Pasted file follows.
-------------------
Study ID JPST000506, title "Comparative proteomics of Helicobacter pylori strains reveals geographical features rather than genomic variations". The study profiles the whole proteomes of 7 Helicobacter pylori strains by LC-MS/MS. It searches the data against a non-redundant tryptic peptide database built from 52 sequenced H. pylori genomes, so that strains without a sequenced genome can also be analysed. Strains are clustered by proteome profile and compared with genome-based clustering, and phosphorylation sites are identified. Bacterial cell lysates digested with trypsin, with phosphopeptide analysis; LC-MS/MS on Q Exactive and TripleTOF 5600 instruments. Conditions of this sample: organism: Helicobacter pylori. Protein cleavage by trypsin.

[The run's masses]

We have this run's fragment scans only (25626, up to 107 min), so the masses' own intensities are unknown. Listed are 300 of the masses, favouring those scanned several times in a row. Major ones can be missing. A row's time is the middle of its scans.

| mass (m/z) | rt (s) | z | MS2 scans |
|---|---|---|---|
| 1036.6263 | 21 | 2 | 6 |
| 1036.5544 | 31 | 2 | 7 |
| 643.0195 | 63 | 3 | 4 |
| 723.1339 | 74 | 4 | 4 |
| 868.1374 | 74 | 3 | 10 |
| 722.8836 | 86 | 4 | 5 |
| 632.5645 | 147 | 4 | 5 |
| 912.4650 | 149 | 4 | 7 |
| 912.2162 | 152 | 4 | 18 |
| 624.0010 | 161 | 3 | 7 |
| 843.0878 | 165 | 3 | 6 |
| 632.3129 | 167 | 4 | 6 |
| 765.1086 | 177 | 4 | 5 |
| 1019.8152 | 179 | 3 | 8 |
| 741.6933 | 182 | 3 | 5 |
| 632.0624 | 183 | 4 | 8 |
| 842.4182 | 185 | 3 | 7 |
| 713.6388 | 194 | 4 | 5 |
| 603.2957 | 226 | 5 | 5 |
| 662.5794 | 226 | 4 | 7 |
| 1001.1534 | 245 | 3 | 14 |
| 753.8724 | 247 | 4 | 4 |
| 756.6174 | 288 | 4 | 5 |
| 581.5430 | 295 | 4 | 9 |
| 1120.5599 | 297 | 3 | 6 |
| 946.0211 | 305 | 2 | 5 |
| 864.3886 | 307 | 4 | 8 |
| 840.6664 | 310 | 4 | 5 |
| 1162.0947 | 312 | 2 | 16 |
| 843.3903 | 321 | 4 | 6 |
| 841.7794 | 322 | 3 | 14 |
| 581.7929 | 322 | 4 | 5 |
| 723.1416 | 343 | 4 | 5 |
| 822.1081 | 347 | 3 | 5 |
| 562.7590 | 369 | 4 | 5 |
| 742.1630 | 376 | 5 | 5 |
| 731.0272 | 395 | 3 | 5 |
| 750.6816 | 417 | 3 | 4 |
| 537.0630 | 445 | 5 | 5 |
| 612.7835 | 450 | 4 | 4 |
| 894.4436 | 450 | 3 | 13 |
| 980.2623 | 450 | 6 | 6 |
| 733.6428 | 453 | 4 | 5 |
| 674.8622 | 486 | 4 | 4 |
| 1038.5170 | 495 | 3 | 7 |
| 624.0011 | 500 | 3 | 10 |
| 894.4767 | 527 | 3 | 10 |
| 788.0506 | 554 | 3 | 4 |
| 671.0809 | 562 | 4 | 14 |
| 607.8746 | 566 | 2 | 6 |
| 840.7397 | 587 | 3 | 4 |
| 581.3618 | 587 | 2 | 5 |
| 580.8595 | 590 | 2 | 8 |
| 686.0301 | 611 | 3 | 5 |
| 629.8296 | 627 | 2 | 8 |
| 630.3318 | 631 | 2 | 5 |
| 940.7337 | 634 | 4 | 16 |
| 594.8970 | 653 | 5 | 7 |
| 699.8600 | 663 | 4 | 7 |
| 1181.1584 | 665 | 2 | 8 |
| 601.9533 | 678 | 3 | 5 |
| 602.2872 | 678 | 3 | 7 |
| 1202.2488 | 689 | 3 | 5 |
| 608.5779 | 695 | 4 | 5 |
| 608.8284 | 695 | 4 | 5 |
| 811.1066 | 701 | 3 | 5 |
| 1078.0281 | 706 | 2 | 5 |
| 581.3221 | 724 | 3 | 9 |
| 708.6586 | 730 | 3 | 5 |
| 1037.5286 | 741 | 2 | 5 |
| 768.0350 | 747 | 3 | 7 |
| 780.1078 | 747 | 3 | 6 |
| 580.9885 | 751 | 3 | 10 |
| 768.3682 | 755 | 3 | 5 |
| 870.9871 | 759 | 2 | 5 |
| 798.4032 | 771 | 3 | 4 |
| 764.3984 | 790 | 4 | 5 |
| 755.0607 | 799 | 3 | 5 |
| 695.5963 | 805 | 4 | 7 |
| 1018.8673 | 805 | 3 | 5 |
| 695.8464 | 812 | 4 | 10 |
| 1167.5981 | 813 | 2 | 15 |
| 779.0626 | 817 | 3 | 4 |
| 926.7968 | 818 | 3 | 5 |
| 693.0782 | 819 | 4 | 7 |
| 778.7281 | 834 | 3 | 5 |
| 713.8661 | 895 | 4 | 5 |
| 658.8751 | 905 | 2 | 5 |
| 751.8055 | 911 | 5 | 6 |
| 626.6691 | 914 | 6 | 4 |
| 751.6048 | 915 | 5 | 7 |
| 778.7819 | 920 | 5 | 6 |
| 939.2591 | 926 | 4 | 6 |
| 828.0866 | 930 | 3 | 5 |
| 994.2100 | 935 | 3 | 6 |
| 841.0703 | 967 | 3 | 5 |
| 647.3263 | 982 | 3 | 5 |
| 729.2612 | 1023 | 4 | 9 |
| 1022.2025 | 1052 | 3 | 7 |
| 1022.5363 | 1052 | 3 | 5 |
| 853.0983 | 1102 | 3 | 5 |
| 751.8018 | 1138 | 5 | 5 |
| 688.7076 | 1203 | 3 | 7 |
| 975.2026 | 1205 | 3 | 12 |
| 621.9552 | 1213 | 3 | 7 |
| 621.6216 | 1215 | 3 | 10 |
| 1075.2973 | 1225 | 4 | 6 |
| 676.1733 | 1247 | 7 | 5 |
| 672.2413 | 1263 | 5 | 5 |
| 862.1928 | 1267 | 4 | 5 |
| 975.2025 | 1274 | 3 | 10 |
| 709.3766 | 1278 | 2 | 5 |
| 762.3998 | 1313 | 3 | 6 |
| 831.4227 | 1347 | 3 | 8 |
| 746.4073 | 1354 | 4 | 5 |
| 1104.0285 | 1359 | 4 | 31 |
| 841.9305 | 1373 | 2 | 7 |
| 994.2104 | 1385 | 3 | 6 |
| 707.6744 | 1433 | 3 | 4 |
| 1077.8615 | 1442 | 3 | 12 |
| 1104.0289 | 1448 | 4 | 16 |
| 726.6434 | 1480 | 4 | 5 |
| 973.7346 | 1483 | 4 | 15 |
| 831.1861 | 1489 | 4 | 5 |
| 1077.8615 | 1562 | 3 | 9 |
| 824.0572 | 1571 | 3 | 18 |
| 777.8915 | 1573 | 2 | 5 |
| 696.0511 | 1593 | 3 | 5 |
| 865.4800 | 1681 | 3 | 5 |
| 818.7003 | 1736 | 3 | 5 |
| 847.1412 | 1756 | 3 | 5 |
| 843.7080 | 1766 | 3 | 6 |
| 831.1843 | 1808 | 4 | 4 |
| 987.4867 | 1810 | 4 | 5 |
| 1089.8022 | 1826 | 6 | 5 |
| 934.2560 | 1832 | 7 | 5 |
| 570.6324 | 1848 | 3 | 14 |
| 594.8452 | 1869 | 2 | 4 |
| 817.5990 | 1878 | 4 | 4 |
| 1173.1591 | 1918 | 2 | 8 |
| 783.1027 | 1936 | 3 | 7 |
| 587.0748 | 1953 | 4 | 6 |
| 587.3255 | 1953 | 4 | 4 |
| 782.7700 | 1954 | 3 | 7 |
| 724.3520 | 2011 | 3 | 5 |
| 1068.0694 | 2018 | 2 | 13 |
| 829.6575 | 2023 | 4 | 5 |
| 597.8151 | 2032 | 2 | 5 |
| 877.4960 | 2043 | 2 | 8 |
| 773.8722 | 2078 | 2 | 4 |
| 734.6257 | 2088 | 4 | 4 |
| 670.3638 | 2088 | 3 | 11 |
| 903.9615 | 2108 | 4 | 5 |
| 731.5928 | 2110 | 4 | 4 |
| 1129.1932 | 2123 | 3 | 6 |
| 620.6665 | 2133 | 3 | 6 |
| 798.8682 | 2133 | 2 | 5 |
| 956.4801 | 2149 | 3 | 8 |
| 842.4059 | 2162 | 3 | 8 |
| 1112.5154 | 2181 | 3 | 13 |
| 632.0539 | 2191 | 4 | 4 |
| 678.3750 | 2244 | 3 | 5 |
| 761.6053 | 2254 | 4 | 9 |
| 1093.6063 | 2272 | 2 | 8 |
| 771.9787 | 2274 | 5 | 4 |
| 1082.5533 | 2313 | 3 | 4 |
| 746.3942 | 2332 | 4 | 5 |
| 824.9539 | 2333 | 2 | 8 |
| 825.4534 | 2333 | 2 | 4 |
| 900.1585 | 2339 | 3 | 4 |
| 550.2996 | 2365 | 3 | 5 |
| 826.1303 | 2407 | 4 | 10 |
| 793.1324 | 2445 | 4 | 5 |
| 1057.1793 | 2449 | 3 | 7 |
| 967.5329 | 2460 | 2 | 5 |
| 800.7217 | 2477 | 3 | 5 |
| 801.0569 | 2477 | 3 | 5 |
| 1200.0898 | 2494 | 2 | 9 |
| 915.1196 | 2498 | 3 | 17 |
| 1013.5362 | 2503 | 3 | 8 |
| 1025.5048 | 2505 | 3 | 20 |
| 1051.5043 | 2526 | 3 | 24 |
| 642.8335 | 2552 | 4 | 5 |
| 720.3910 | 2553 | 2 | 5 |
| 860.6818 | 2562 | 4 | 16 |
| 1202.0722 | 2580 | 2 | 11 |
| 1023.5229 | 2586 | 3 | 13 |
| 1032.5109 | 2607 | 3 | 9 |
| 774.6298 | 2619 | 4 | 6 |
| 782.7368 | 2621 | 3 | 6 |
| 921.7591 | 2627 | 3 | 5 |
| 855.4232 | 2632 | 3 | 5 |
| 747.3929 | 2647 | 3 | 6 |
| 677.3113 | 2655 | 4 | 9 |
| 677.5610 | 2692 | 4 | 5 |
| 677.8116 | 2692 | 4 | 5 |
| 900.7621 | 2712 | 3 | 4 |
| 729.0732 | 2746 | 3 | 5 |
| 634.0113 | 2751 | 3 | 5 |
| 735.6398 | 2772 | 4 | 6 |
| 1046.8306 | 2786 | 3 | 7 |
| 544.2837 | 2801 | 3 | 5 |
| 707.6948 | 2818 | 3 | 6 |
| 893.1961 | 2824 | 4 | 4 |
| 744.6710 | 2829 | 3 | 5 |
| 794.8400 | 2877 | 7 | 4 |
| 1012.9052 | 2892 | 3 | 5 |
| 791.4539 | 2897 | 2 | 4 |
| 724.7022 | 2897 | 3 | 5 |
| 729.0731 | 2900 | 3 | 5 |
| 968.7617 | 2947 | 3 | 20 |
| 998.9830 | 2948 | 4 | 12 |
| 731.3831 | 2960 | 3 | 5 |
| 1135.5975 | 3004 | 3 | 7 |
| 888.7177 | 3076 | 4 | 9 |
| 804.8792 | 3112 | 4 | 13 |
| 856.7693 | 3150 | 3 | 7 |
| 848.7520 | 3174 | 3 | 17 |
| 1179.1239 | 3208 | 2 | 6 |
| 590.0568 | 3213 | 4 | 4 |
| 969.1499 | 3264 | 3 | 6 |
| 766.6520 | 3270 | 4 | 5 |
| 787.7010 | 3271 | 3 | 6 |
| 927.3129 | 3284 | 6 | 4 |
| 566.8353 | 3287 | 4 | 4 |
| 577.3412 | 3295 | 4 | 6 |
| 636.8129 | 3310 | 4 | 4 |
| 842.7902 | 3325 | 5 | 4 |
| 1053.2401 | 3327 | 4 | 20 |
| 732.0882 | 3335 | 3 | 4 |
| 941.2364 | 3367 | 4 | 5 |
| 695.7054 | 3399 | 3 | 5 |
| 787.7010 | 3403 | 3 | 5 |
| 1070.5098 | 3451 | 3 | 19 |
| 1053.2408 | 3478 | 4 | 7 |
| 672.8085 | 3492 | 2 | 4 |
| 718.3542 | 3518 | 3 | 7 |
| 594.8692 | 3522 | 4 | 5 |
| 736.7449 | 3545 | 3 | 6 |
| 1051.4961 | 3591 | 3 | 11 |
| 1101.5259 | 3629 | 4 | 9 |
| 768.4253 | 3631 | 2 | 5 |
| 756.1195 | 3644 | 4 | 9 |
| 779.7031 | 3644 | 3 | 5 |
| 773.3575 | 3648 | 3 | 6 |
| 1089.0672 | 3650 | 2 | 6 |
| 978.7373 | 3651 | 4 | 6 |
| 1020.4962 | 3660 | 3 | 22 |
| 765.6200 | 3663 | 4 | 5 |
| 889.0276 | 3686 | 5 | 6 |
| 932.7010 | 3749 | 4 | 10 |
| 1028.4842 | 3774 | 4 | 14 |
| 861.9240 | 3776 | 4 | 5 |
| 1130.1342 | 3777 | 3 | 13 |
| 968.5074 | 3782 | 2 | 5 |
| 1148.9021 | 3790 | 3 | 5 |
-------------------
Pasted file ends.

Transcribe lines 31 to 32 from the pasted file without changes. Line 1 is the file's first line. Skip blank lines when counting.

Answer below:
| 946.0211 | 305 | 2 | 5 |
| 864.3886 | 307 | 4 | 8 |